In compiling a sustainable marketing strategy and plan for Guyana in South America we used AI tools to drill down the exact people who we wanted to target. To achieve sustainability in travel it’s paramount to target the right people with the right message and activities in order for spend to be directed into local communities. AI tools enabled us to find patterns and connections with consumers at depth and scale enabling us to identify the specific audience we wanted. This amounted to less than a million from a total US population of 327 million by correlating not just demographics with psychographics but also lifestyles, personalities, interests, influencers, brand affinities, competitors, and media usage. Our audience segmentation then allowed us to narrow down the niche activity categories of the destination offered to those who we knew had a specific interest in them. We found engagement and conversion multiplied with this level of relevancy.
VR and beyond
When talking about tech and travel, VR always rears its head. When we took people in an actual snowstorm and transported them to a warm sunny destination, people naturally loved it. We’ve crafted 360 immersive videos, but in reality these are one-off executions that create an impact but do not have, in my opinion, long lasting campaignable effect.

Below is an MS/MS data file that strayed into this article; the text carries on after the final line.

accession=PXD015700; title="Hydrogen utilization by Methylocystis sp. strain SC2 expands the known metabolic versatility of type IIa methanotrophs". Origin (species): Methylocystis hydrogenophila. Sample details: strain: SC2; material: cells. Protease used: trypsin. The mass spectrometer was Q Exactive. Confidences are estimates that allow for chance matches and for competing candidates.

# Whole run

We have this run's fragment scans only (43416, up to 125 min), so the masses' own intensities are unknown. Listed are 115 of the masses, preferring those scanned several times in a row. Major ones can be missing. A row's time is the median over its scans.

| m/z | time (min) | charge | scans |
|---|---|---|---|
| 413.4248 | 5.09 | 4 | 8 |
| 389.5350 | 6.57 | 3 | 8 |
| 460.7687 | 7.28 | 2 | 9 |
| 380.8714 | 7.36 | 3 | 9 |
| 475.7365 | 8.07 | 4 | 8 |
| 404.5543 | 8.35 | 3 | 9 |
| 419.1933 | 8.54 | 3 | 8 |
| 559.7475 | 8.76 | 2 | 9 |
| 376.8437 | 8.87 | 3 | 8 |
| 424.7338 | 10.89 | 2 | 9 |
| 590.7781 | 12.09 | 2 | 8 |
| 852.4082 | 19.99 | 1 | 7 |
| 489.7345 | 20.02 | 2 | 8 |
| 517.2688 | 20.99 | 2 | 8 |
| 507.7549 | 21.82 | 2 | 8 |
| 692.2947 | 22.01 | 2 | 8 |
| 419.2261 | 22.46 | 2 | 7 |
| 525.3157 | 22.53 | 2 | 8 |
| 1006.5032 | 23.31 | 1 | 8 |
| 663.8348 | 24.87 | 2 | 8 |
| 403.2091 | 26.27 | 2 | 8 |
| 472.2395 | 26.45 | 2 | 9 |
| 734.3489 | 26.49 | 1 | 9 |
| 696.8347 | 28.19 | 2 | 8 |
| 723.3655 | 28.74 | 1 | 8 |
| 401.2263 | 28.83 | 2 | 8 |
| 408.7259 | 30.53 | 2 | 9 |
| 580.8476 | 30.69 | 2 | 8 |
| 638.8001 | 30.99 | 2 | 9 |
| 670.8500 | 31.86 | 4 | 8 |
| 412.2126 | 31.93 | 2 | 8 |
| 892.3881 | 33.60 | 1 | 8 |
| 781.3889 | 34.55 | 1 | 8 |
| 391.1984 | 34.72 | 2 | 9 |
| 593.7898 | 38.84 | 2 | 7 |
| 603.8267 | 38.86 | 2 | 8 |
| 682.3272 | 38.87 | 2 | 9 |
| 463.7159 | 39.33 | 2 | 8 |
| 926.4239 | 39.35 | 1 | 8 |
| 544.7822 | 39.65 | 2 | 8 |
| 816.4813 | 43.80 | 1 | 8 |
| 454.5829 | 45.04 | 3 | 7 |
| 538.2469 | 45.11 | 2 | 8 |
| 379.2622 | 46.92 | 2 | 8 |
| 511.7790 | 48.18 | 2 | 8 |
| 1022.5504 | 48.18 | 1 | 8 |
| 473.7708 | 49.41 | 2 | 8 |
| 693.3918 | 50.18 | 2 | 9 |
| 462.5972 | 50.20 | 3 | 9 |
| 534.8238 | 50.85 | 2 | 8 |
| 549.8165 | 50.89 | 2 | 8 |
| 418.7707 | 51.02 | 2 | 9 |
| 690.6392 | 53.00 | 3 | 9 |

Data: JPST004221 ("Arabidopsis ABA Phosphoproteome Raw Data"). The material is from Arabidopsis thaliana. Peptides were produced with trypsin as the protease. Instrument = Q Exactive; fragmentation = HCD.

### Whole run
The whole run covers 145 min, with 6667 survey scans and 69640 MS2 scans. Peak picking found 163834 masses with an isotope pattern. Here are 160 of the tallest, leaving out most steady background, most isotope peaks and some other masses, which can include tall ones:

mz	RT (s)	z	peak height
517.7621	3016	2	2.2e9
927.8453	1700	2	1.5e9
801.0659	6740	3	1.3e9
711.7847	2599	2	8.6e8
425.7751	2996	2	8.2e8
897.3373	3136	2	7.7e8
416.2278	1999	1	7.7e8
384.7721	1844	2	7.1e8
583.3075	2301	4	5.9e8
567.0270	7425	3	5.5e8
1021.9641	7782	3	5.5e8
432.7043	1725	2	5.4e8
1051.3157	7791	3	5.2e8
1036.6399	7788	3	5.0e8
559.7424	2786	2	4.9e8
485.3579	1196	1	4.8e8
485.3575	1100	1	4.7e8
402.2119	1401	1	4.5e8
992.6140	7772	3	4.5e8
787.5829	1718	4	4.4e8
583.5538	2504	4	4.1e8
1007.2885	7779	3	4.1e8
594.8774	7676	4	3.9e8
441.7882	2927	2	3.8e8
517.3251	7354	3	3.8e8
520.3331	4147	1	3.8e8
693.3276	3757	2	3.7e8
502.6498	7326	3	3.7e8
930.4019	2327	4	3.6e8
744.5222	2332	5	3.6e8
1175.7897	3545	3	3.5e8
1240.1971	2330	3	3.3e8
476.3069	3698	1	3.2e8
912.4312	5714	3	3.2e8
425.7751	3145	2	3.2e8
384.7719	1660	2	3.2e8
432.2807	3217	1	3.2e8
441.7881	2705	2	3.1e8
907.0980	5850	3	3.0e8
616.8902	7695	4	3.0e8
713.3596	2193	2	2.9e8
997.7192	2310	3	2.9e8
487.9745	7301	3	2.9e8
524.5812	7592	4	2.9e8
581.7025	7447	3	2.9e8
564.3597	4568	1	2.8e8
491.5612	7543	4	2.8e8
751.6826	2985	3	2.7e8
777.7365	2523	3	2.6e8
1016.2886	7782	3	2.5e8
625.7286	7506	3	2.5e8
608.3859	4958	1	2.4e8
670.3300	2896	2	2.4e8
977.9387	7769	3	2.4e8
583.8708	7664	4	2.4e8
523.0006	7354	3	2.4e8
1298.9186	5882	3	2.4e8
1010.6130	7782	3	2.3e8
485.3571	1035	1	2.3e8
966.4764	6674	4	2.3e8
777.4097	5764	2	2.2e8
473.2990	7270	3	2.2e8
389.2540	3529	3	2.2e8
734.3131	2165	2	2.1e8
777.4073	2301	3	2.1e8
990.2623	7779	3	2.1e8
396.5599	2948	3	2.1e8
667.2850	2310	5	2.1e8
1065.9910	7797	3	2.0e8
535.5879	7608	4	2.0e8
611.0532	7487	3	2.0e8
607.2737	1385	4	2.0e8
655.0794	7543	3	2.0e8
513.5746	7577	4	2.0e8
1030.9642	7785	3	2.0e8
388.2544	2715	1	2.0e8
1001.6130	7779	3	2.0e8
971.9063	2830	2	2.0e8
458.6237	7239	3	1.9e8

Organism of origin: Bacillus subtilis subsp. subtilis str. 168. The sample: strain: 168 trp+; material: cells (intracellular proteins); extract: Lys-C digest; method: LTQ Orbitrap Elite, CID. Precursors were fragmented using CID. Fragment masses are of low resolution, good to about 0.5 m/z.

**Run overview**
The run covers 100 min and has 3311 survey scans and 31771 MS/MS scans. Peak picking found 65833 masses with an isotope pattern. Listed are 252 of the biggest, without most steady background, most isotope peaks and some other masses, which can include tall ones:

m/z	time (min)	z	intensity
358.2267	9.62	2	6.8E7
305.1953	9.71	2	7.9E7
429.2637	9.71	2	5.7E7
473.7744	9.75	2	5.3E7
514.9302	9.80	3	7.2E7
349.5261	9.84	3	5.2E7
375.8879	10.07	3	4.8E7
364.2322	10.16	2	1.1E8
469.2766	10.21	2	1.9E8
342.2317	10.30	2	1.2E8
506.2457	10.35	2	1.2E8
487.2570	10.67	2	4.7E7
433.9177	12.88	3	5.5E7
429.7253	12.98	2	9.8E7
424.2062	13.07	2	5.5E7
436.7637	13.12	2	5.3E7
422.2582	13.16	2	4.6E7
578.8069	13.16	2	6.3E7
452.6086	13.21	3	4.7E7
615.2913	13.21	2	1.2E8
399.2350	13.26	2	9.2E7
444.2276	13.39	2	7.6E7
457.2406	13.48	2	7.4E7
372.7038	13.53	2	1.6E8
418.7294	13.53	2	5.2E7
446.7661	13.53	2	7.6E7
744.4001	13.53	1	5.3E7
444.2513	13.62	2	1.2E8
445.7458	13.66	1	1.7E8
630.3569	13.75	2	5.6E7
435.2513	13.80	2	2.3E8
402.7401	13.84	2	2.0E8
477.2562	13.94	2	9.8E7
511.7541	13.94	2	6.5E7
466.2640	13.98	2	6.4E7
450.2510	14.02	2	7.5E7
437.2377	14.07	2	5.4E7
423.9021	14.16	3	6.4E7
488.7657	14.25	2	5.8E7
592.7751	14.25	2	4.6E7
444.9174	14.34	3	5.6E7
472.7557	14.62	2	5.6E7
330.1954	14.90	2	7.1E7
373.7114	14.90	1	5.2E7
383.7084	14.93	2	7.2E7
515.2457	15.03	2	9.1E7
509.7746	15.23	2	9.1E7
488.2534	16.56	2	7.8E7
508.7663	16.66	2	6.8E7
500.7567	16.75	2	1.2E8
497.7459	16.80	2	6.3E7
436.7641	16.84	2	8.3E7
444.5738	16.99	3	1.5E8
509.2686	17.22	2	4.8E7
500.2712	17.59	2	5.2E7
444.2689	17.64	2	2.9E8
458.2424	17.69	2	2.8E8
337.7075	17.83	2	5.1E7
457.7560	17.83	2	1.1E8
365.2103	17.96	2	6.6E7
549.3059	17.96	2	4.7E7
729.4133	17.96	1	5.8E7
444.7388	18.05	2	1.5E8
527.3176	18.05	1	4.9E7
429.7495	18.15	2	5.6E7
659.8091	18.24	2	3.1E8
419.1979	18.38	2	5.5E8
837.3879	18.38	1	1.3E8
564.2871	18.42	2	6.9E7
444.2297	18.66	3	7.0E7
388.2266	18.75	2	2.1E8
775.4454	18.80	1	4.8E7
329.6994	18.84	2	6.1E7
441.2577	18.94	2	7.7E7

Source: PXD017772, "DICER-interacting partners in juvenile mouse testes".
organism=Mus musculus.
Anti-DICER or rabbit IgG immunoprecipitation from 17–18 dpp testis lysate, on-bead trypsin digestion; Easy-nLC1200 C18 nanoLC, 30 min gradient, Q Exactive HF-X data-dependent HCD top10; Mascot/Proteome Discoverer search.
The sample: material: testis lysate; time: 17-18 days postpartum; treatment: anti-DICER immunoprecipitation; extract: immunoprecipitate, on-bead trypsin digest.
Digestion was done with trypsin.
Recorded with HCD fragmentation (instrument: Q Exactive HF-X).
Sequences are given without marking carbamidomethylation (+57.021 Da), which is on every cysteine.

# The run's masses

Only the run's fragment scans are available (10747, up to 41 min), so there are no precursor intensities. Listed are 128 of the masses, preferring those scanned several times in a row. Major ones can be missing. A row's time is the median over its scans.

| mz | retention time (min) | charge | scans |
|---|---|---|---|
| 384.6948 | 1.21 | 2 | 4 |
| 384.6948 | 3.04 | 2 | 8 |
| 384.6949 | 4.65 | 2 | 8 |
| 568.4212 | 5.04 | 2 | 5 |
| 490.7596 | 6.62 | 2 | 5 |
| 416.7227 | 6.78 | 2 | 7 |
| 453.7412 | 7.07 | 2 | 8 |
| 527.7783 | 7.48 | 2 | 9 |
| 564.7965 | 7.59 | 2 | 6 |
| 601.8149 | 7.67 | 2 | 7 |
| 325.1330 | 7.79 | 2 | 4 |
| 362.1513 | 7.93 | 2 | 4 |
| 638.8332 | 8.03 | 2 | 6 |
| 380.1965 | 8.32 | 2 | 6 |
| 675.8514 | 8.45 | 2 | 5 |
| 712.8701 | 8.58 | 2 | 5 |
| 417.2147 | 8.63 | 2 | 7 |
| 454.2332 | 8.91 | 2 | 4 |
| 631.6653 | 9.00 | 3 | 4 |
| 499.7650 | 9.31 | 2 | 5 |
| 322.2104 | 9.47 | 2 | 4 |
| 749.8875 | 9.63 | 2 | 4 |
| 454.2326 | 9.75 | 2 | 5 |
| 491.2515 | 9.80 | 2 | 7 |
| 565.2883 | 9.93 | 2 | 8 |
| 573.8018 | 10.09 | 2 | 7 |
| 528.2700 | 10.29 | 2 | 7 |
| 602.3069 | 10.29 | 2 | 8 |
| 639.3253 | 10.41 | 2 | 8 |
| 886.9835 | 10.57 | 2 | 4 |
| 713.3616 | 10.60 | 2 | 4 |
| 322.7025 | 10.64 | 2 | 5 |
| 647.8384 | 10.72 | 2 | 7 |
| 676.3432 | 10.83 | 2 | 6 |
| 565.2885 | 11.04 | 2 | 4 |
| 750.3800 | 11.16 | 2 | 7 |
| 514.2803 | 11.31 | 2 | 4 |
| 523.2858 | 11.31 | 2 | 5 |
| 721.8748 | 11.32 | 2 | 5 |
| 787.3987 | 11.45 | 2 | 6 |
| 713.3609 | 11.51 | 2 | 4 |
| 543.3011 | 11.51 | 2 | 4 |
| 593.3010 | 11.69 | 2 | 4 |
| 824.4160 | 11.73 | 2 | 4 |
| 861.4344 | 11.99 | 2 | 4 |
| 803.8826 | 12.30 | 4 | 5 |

There is debate in the travel industry, as the cost to the environment escalates, as to whether travel will become virtual in the future. Will travel be brought to you at home without leaving your doorstep? The sustainability of travel must be addressed, but the positive reasons for travel of education, empathy and bringing the world closer at a time of disparity, plus the distribution of wealth and richness of collaborative experiences, is probably best attained physically rather than virtually. Yes, a virtual experience will save emissions, but if we remove the physical human element from experiences where will that lead us?